One way to stay ahead of advanced adversaries is by focusing on early warnings of compromise. This requires a powerful combination of threat intelligence, security expertise and technology. Some threat actors will steal credentials from an organization and then immediately move to the firm's legitimate remote access solution as their primary access vector. Based on the current level of network and endpoint monitoring at most organizations, the threat actors seem to disappear after moving to the legitimate remote access platform. They become difficult to track by appearing to be legitimate users and relying on the organization's own native infrastructure rather than their own tools and malware. Organizations that do not apply two-factor authentication (2FA) to all remote access solutions (including VPNs and Outlook Web Access (OWA) servers) should consider prioritizing this effort. It requires fewer resources to establish, monitor and maintain than approaches such as instrumenting all endpoint systems for monitoring.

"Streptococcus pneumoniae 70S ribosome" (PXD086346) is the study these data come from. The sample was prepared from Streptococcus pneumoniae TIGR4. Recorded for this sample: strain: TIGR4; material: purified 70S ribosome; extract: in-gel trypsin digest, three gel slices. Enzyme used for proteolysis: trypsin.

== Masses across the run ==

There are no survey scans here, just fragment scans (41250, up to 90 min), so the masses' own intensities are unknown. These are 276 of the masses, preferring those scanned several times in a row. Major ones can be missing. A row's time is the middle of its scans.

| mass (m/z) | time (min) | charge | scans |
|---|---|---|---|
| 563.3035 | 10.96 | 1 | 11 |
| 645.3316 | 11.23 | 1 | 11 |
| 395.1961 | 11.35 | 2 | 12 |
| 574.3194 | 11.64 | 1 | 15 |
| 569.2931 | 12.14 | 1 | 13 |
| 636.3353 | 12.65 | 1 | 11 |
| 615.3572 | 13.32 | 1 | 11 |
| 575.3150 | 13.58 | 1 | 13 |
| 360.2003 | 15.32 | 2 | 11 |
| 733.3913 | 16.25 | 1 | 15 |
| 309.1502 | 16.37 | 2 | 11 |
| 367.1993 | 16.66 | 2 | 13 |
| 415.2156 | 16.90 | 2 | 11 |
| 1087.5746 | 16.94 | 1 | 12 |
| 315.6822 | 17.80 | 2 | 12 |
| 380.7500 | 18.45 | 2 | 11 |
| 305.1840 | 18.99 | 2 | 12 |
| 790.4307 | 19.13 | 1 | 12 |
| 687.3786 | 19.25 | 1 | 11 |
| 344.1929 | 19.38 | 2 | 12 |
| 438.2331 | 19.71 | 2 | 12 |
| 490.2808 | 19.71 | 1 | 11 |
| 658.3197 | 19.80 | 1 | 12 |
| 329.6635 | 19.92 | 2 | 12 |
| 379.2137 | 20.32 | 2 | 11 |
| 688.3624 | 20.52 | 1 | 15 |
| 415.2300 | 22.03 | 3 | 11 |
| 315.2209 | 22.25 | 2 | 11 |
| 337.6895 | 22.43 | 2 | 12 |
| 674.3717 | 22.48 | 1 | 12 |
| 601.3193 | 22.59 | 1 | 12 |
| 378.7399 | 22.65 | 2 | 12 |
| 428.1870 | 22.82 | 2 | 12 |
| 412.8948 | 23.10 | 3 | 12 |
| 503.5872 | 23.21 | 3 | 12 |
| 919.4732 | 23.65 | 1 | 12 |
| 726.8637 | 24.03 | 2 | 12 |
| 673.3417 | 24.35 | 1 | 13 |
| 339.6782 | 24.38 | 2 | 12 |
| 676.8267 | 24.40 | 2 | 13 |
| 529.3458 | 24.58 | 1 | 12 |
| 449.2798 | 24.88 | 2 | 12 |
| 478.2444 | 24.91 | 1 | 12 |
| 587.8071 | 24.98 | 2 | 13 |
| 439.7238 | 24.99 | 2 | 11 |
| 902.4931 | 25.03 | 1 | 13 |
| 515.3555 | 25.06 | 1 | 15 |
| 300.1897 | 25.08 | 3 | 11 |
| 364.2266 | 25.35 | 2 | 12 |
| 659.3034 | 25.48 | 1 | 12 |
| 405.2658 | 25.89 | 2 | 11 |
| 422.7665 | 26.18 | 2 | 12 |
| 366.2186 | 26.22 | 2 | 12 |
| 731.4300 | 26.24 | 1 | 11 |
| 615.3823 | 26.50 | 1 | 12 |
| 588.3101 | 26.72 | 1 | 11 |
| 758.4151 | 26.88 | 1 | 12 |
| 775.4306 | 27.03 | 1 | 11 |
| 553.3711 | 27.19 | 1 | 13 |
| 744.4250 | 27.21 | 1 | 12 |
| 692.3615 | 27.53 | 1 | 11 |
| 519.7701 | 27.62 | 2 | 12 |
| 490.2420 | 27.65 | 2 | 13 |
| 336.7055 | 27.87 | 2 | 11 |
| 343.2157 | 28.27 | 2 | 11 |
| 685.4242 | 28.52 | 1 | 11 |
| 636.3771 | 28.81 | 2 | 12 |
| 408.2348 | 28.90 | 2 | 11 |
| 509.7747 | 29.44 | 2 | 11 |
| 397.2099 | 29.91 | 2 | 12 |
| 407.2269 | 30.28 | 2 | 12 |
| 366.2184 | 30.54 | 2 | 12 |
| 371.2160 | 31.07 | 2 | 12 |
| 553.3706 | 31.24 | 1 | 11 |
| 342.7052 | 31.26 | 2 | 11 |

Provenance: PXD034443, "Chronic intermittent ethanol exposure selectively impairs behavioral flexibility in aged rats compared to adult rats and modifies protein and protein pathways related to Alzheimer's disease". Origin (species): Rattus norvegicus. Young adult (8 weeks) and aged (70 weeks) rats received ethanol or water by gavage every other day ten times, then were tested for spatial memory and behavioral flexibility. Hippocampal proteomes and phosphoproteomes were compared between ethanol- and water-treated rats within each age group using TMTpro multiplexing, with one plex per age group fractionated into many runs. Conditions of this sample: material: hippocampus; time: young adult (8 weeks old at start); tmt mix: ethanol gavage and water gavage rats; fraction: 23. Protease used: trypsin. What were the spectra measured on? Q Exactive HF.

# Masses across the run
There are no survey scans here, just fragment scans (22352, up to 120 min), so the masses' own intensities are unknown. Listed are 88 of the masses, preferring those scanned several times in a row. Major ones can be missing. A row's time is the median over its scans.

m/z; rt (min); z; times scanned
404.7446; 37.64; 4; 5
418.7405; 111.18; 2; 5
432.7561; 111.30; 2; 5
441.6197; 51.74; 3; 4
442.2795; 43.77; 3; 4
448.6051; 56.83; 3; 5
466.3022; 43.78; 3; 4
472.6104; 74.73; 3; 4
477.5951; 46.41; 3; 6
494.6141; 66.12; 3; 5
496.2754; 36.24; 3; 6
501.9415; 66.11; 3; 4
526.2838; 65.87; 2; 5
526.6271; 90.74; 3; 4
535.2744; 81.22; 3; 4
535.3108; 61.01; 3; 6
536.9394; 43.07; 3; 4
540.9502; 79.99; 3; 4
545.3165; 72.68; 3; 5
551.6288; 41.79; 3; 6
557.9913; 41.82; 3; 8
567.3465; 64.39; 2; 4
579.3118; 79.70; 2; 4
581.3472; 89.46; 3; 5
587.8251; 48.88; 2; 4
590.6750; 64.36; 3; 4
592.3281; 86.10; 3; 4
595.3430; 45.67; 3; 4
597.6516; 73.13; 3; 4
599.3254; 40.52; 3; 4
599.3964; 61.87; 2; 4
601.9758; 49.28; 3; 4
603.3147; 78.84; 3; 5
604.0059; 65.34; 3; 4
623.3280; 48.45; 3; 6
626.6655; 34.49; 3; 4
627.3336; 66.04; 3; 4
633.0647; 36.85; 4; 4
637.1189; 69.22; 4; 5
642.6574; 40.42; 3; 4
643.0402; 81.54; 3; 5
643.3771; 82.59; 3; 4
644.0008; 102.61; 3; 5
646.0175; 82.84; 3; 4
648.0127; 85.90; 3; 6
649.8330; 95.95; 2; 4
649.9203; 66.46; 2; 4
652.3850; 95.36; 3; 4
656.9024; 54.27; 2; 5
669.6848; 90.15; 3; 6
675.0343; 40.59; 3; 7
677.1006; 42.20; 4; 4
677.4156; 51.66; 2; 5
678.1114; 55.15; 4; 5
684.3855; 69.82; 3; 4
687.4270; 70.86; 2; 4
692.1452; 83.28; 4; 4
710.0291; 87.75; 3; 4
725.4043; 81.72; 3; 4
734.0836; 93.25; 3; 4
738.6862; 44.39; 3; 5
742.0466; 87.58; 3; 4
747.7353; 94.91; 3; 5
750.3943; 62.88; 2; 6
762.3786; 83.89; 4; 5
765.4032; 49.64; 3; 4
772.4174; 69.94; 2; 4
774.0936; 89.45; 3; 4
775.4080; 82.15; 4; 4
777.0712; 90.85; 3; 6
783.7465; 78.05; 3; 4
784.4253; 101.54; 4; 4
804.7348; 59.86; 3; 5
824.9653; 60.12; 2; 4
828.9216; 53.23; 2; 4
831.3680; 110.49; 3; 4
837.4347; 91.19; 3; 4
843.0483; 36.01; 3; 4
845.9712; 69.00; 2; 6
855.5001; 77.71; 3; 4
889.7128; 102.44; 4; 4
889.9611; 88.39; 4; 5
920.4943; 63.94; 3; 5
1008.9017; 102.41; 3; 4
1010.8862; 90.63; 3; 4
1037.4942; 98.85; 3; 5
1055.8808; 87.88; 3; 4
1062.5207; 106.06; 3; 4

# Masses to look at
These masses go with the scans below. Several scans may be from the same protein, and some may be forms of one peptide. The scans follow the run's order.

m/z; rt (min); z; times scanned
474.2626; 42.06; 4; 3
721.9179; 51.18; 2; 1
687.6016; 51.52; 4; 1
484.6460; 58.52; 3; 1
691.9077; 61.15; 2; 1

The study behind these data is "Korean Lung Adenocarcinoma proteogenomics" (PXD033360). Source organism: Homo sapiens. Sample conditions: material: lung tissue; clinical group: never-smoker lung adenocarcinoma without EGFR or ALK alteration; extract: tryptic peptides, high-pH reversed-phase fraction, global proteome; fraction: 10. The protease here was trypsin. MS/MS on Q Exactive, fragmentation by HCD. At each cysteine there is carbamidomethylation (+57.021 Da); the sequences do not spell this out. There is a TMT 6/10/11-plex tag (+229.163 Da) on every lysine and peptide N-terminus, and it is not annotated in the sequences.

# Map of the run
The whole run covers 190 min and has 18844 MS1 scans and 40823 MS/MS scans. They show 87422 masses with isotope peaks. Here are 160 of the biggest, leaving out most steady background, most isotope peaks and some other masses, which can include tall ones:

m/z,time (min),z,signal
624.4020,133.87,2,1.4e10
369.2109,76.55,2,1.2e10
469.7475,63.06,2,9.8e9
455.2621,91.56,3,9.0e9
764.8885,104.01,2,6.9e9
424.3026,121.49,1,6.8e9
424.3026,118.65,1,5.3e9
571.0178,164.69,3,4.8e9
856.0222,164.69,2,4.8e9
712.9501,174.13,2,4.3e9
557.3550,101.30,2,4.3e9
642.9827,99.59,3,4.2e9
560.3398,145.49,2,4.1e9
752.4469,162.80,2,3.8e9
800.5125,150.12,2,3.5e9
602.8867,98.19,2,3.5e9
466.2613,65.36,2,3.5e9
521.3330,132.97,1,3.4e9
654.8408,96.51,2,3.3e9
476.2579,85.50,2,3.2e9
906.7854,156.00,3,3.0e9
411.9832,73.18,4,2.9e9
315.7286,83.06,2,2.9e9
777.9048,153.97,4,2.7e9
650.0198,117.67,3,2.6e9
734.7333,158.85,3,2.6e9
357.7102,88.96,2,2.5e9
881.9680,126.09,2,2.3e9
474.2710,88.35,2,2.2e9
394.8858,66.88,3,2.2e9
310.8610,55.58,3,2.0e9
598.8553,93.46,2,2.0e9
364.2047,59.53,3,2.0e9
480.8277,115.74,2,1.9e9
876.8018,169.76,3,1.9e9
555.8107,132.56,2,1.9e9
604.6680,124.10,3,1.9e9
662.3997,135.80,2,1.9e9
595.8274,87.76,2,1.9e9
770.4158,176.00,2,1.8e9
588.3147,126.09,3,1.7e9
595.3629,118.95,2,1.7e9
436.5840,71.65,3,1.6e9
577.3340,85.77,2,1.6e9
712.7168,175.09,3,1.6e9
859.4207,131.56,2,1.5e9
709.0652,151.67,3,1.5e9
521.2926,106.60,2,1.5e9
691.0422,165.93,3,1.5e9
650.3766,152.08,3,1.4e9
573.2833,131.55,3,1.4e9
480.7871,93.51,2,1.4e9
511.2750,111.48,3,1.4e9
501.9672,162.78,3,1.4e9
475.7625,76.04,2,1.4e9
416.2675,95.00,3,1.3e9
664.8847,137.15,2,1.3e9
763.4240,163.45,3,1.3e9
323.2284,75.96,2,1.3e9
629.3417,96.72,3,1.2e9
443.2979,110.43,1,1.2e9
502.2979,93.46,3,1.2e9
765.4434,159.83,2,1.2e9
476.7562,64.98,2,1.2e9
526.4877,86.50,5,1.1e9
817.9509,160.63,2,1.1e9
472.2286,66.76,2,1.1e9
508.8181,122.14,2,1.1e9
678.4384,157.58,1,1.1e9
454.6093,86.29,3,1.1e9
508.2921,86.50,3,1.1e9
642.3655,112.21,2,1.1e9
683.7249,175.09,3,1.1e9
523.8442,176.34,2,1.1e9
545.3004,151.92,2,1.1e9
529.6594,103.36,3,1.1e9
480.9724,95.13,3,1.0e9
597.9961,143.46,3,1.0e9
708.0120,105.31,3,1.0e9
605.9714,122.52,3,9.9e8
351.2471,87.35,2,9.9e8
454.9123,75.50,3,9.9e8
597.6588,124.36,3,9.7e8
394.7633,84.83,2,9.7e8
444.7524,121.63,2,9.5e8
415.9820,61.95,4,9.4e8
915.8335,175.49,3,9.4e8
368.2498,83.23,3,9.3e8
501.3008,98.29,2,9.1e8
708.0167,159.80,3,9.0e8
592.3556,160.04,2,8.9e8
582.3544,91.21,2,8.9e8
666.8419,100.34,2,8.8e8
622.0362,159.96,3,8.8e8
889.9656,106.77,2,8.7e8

Security intelligence analysis and incident response must become a daily habit, and you will need a single pane of glass through which you can see and interpret all of the threat data on your network. Look to apply advanced endpoint detection and network protection that can spot not only malware and other malicious activity, but that also recognizes attacker behavior patterns and other indicators of compromise that are harder to detect. This will help you spot, contain and eradicate the APTs that could infiltrate your network without using malware at all.

                To learn more about the intersection of security intelligence, visibility and threat detection in the battle against today's threats, please read our latest whitepaper [insert link].


                [1] "Financial Institutions on High Alert for Major Cyber Attack;" by Warwick Ashford; ComputerWeekly; Feb. 16, 2016; http://www.computerweekly.com/news/4500272926/Financial-institutions-on-high-alert-for-major-cyber-attack

                [2] Ponemon Institute, "2016 Cost of Data Breach Study: Global Analysis", June 2016.